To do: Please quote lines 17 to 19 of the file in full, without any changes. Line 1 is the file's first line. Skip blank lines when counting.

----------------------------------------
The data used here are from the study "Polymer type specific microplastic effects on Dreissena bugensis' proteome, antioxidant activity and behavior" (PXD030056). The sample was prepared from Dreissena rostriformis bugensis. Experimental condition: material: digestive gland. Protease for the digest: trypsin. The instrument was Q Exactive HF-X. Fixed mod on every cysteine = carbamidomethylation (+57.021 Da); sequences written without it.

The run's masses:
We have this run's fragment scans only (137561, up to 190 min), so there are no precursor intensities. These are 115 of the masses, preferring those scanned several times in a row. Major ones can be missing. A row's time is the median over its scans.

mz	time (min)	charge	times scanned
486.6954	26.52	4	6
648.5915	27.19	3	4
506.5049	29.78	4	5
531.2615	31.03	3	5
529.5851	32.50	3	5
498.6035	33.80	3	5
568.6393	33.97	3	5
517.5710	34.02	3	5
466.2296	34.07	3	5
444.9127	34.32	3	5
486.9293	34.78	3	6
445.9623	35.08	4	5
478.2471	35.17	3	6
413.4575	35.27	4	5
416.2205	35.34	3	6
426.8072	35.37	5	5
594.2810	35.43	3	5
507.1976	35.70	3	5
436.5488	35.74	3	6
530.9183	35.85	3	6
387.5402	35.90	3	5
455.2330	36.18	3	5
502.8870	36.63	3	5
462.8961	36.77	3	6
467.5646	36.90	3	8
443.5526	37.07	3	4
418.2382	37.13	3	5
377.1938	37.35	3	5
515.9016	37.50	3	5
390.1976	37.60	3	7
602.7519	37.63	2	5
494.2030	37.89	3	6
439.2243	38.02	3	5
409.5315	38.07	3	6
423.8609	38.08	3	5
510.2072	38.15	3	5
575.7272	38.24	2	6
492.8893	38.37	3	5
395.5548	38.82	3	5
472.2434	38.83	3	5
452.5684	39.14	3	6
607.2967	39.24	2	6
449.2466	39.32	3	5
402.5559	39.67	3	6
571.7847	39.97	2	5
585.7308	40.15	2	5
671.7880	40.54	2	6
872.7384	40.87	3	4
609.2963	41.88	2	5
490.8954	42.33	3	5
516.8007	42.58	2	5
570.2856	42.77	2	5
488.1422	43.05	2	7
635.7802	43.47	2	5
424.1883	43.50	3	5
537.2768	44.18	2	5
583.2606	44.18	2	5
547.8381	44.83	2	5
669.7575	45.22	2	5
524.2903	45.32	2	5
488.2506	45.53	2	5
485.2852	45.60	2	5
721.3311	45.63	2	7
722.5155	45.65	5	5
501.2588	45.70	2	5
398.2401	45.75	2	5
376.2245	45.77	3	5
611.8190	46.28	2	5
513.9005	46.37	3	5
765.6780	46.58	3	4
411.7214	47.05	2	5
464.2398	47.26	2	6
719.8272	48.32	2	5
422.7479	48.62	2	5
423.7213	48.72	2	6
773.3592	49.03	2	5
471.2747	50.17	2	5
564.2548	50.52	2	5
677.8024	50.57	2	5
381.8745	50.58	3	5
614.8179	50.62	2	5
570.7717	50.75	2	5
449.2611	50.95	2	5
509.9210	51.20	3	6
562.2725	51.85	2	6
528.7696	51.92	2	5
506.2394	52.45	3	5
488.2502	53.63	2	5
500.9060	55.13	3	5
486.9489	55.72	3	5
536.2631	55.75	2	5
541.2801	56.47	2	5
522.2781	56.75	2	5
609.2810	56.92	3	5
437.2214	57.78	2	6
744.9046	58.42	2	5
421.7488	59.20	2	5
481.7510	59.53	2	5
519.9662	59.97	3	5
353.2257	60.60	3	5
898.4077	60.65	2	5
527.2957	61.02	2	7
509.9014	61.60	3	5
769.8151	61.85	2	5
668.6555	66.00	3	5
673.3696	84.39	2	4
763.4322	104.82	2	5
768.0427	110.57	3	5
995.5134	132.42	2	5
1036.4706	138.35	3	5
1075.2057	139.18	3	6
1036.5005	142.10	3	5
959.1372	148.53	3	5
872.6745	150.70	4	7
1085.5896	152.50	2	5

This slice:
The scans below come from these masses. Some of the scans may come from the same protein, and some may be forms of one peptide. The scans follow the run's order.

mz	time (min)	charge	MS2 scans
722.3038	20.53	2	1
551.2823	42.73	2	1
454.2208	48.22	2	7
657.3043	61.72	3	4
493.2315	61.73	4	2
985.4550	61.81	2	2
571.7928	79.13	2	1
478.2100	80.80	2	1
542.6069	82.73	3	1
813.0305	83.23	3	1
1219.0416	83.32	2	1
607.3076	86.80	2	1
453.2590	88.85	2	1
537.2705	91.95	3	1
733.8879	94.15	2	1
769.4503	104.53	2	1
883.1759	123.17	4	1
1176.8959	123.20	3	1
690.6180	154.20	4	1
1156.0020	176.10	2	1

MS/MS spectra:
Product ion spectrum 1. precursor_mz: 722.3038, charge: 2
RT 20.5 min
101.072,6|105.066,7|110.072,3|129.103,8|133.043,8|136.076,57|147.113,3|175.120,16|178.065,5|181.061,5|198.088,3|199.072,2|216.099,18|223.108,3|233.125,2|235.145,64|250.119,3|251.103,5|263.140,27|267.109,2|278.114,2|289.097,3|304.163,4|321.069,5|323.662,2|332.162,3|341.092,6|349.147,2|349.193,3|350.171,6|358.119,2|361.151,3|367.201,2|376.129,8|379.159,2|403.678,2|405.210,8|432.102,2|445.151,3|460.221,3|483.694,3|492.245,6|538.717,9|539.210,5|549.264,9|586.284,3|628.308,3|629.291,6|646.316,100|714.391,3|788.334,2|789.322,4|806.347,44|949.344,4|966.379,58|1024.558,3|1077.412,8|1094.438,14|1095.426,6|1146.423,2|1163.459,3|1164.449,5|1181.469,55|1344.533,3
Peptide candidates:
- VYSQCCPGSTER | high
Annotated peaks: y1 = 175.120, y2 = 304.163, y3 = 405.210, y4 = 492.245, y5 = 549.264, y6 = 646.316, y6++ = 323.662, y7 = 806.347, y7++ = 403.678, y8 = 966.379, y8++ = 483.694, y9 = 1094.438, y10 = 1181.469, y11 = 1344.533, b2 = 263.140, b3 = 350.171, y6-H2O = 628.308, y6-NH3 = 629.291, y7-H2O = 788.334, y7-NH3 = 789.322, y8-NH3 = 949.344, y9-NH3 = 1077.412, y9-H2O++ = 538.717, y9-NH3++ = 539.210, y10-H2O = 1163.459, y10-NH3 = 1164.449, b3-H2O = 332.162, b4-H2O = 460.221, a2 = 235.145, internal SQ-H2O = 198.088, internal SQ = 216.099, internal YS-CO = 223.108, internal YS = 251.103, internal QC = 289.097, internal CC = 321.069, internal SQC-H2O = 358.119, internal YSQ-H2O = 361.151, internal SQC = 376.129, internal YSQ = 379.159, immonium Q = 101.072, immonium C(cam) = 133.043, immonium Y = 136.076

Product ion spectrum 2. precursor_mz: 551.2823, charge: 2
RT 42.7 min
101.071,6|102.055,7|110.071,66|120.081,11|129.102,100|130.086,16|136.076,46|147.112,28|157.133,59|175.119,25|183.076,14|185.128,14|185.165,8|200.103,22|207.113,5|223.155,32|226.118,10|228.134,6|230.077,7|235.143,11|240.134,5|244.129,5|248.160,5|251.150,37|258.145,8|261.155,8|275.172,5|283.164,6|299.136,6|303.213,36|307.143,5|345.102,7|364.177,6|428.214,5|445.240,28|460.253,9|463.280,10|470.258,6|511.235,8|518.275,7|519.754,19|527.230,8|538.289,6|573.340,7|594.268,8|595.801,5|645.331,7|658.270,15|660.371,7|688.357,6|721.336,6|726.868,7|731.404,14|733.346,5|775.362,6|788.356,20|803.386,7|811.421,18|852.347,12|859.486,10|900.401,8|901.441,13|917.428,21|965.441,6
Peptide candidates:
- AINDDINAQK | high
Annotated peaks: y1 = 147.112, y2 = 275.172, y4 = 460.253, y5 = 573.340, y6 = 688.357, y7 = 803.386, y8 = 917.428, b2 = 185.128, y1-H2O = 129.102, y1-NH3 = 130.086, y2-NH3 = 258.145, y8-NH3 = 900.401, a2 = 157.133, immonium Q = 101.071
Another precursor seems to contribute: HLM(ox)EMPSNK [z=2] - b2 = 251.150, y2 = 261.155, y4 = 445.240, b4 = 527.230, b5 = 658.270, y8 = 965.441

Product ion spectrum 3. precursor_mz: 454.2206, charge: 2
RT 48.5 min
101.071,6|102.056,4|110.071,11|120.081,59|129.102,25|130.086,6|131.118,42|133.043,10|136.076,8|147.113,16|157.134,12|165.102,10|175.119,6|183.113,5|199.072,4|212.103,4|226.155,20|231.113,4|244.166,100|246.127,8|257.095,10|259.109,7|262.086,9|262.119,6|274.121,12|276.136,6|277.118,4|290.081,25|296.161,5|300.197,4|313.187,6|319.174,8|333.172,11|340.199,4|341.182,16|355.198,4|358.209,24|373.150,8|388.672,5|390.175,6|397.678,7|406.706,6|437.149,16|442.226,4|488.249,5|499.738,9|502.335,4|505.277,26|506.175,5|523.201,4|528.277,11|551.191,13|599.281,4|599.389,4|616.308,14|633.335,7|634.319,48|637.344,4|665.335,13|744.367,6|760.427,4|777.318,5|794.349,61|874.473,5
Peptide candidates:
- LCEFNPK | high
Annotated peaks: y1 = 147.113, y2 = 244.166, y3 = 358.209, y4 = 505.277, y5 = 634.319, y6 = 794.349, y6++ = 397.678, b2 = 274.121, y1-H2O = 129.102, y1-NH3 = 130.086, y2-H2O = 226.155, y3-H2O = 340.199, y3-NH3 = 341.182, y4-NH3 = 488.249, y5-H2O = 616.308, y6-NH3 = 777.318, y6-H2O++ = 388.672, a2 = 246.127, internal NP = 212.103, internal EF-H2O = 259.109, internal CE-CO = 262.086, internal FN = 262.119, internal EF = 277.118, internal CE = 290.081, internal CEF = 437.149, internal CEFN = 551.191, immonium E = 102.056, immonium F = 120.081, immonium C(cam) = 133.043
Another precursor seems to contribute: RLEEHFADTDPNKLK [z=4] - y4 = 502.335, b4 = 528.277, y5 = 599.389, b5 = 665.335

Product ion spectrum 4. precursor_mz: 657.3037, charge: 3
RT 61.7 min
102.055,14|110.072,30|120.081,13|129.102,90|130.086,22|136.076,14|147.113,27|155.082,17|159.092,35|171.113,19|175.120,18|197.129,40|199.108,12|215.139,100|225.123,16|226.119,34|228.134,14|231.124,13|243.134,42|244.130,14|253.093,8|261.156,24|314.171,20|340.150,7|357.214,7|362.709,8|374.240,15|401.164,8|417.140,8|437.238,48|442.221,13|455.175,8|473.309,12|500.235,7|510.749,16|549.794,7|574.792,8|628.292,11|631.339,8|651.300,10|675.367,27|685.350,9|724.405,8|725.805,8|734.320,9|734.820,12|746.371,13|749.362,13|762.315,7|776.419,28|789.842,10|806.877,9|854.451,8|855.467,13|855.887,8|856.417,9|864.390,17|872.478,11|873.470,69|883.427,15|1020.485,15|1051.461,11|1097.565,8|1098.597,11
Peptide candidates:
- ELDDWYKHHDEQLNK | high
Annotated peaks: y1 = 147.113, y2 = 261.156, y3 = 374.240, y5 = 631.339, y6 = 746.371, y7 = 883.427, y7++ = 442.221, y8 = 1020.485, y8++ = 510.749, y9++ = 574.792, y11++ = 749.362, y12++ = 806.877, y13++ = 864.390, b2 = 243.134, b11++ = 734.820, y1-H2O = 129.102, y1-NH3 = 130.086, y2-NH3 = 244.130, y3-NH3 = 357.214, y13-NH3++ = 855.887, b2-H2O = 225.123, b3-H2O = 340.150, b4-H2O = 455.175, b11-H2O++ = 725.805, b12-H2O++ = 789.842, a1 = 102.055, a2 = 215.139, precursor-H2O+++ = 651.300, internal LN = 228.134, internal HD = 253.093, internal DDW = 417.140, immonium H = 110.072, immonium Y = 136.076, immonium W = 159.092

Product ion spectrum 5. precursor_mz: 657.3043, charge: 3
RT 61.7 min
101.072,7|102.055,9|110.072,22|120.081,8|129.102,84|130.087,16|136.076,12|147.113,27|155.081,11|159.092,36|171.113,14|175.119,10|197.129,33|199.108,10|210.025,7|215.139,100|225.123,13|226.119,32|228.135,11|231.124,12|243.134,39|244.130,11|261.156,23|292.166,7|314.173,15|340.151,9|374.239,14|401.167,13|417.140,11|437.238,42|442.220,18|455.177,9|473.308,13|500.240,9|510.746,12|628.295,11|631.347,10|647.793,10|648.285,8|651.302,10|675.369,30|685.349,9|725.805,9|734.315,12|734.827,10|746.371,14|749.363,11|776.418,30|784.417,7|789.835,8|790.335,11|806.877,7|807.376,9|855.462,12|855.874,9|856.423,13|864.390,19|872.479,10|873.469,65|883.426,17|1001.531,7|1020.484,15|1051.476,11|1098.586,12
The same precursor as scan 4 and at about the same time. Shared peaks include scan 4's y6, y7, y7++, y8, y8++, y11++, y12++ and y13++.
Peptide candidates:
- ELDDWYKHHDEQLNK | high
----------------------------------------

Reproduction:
478.2471	35.17	3	6
413.4575	35.27	4	5
416.2205	35.34	3	6